Police informers are often serious criminals themselves but, without their help, efforts to tackle organised crime would be gravely impeded. As a High Court ruling showed, it is necessary to incentivise them and, in extreme cases, that can involve providing them with new identities in order to protect them from acts of vengeance.
The case concerned a man who was once involved in serious organised crime. After he admitted numerous offences, including Class A drug offences, arson with intent to endanger life and burglary, he received a suspended prison sentence. The principal reason for his lenient treatment was that he was a so-called ‘supergrass’.
He had given evidence for the Crown in no fewer than five trials and one retrial, which together resulted in 29 people being convicted and sentenced to a total of 250 years’ imprisonment. He had also provided the police with the information that led to his own convictions.
The judge who sentenced him had no doubt that, due to his role as an informer, his life was in danger and that he would spend the rest of his days constantly looking over his shoulder. He and two of his female relatives, who were also at risk, had since been living at secret locations, under new names.
Tight restrictions were imposed on reporting of cases in which he was involved that, amongst other things, forbade publication of any information that might lead to the identification of him or his whereabouts. When those restrictions were about to expire, he obtained an emergency injunction.
Extending that order on an interim basis, the Court noted the real risk that he would be punished or killed by vengeful organised criminals because of the public service he had performed in helping to convict them. Affording him the protection of an injunction would tend to support and incentivise informers generally, to the benefit of the criminal justice system and the welfare of the community.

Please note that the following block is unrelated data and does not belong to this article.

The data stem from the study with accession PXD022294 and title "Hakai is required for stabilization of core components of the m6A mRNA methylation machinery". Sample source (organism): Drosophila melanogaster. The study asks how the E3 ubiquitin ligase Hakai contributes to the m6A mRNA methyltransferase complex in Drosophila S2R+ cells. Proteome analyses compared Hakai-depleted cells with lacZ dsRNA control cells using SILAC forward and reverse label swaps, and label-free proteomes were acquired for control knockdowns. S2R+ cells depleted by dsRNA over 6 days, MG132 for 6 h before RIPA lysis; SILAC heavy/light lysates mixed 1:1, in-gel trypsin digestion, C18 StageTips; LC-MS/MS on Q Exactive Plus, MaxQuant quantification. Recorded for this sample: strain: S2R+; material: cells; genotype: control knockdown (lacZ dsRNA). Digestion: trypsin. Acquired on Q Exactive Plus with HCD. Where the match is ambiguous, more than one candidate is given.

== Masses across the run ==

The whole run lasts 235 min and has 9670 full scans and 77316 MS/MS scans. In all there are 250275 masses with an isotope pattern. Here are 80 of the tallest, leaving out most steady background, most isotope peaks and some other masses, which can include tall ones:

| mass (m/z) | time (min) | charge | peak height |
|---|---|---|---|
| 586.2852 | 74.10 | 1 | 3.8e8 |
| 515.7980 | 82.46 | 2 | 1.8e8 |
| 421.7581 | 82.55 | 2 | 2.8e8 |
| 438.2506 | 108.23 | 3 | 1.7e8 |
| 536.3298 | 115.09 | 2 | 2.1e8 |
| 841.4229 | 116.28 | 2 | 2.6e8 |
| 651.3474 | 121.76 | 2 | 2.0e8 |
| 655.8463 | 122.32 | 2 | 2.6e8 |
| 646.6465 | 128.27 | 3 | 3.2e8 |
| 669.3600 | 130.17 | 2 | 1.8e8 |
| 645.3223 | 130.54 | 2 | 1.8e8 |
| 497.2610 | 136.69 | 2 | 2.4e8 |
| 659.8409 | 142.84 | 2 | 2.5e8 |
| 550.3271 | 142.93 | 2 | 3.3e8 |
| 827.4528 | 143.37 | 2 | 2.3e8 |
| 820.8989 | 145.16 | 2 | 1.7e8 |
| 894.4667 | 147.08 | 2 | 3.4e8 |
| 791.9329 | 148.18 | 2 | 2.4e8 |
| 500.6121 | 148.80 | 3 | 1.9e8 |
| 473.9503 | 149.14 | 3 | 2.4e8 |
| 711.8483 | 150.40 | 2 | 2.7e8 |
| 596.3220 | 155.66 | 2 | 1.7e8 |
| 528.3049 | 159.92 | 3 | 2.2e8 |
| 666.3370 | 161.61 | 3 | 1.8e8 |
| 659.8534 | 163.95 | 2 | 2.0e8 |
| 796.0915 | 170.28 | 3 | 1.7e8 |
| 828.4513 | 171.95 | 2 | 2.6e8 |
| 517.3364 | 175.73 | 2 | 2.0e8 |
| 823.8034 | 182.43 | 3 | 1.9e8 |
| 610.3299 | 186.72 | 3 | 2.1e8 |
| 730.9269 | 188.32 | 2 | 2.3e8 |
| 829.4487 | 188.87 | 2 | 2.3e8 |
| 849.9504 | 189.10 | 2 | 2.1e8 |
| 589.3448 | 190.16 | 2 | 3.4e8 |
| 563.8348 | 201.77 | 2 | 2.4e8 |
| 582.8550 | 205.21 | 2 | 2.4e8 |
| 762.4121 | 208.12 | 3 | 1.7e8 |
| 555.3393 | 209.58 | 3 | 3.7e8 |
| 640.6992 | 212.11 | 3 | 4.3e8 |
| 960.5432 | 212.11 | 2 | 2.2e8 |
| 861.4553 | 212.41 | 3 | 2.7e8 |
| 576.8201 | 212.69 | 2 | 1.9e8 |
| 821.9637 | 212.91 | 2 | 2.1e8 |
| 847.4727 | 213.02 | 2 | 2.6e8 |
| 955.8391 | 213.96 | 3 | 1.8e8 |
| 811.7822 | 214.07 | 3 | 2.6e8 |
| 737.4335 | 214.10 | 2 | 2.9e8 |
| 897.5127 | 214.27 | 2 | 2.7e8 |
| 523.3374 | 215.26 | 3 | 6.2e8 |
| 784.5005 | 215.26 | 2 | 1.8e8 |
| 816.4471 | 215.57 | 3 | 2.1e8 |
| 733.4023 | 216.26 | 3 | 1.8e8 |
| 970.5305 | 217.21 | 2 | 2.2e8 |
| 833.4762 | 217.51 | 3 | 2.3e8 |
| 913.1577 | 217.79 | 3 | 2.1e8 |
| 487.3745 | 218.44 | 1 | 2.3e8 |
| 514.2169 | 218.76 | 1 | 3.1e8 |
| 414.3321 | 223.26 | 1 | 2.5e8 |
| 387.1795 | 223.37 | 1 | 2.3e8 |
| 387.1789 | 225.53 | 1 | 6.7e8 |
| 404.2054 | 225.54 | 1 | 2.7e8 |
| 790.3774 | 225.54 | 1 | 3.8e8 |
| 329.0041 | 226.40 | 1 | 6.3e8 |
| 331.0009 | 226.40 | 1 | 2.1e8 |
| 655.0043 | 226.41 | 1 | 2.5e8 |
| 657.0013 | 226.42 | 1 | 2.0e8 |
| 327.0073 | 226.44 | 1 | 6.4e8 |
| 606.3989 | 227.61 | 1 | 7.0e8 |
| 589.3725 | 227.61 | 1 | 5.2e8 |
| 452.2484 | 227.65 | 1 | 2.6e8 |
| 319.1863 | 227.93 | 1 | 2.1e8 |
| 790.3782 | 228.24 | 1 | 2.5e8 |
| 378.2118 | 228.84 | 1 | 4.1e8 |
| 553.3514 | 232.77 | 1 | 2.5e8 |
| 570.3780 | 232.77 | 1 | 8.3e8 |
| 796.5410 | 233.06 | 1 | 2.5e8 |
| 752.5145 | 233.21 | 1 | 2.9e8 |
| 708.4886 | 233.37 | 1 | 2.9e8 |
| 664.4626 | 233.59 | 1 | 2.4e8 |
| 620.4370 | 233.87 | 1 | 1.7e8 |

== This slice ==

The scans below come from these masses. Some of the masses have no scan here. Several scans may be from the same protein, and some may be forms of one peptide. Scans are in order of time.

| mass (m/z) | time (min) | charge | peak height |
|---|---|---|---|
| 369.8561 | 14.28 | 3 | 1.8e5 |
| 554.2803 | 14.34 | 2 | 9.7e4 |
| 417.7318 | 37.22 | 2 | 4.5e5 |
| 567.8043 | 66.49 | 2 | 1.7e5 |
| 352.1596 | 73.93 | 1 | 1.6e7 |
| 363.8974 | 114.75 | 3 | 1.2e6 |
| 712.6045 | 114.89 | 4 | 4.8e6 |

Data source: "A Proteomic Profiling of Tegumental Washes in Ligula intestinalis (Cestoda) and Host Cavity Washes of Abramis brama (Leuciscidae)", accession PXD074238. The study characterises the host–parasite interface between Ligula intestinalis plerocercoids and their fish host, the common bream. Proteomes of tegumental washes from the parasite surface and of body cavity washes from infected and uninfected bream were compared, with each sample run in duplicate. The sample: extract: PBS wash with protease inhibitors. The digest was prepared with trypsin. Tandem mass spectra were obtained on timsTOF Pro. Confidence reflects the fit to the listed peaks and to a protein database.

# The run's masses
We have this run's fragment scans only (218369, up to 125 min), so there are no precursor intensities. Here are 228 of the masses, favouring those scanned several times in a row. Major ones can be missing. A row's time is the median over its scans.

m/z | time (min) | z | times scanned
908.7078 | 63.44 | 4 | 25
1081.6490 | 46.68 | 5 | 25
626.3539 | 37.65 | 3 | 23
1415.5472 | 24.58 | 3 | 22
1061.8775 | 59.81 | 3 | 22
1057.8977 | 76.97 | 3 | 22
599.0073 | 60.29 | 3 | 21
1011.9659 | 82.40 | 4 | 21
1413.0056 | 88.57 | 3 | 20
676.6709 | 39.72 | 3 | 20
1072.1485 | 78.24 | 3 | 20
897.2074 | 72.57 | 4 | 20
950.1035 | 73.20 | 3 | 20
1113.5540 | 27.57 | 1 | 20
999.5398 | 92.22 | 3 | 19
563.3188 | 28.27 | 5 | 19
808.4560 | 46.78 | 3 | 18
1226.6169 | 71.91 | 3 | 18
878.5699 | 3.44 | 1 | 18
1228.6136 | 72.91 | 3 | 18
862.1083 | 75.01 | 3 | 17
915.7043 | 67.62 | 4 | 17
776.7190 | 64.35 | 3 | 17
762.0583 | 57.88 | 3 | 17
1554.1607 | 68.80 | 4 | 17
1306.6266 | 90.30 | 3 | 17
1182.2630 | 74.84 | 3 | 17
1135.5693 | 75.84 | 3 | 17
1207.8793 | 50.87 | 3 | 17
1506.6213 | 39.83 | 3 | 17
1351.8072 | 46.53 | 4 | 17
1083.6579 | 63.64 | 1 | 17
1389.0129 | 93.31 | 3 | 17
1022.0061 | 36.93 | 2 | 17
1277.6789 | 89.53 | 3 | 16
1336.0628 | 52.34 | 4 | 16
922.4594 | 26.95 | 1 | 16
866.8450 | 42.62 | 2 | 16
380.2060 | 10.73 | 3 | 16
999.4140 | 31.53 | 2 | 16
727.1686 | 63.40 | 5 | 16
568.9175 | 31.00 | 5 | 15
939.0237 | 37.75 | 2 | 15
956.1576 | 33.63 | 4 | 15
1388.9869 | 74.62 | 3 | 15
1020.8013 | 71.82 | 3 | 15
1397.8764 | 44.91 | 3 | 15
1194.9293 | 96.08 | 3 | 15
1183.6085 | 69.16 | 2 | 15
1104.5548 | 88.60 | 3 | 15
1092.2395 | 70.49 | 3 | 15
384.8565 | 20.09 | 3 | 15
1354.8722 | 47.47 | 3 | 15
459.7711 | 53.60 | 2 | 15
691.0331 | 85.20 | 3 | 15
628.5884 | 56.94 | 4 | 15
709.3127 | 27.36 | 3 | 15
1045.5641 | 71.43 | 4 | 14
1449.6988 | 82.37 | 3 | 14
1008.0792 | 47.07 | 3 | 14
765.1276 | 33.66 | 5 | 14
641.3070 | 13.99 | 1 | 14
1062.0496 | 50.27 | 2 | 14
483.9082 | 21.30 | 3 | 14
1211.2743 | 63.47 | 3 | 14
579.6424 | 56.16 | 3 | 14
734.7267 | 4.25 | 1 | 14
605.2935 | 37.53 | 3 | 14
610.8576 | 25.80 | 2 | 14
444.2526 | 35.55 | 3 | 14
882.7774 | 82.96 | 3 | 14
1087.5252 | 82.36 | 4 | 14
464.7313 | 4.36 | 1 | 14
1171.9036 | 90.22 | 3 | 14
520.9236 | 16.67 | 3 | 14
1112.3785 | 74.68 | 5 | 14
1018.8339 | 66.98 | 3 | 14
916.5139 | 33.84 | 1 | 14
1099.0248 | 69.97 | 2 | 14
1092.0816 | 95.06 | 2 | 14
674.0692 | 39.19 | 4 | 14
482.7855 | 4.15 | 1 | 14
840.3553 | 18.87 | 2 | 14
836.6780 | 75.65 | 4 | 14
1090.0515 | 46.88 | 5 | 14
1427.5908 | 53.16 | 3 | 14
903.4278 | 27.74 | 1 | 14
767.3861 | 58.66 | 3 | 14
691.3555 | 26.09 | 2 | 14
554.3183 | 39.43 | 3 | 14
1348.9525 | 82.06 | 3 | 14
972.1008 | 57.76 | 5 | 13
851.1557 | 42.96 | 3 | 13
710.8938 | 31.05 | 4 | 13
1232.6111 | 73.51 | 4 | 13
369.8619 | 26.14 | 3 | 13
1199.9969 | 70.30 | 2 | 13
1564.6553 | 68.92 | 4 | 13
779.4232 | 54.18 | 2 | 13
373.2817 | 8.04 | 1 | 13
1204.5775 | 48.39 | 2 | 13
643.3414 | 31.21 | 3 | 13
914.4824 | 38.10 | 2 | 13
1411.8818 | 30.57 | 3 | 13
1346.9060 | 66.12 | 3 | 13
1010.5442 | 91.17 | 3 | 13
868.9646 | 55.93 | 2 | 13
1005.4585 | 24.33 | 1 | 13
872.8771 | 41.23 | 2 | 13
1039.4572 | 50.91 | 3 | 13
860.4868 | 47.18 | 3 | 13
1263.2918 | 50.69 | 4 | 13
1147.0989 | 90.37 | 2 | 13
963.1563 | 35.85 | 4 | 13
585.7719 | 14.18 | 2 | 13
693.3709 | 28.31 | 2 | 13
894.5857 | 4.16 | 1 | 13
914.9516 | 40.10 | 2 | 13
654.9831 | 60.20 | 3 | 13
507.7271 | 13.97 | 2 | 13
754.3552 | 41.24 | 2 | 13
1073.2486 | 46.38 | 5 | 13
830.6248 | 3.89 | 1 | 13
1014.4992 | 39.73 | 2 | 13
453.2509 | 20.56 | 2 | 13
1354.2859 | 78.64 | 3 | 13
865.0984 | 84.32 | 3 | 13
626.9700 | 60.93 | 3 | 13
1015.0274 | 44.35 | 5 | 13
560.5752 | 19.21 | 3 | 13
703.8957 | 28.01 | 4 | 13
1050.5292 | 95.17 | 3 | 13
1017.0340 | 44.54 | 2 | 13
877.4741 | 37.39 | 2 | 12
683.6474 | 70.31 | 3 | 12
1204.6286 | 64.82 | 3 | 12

The Court noted that the threat against him did not arise from his crimes, but rather from his activities as an informer. It was not a case of misguided vigilantes seeking to impose additional punishment upon him for his offences. His human rights, not least his right to life, were engaged and restrictions on media reporting of cases in which he had played a part were proportionate and justified.
The interim injunction, which bound the whole world, prohibited publication of photos, images or any other material that identified, or purported to identify, him or his two female relatives. Soliciting such information would also constitute a breach of the order. The Court gave directions for a further hearing at which a permanent injunction would be sought.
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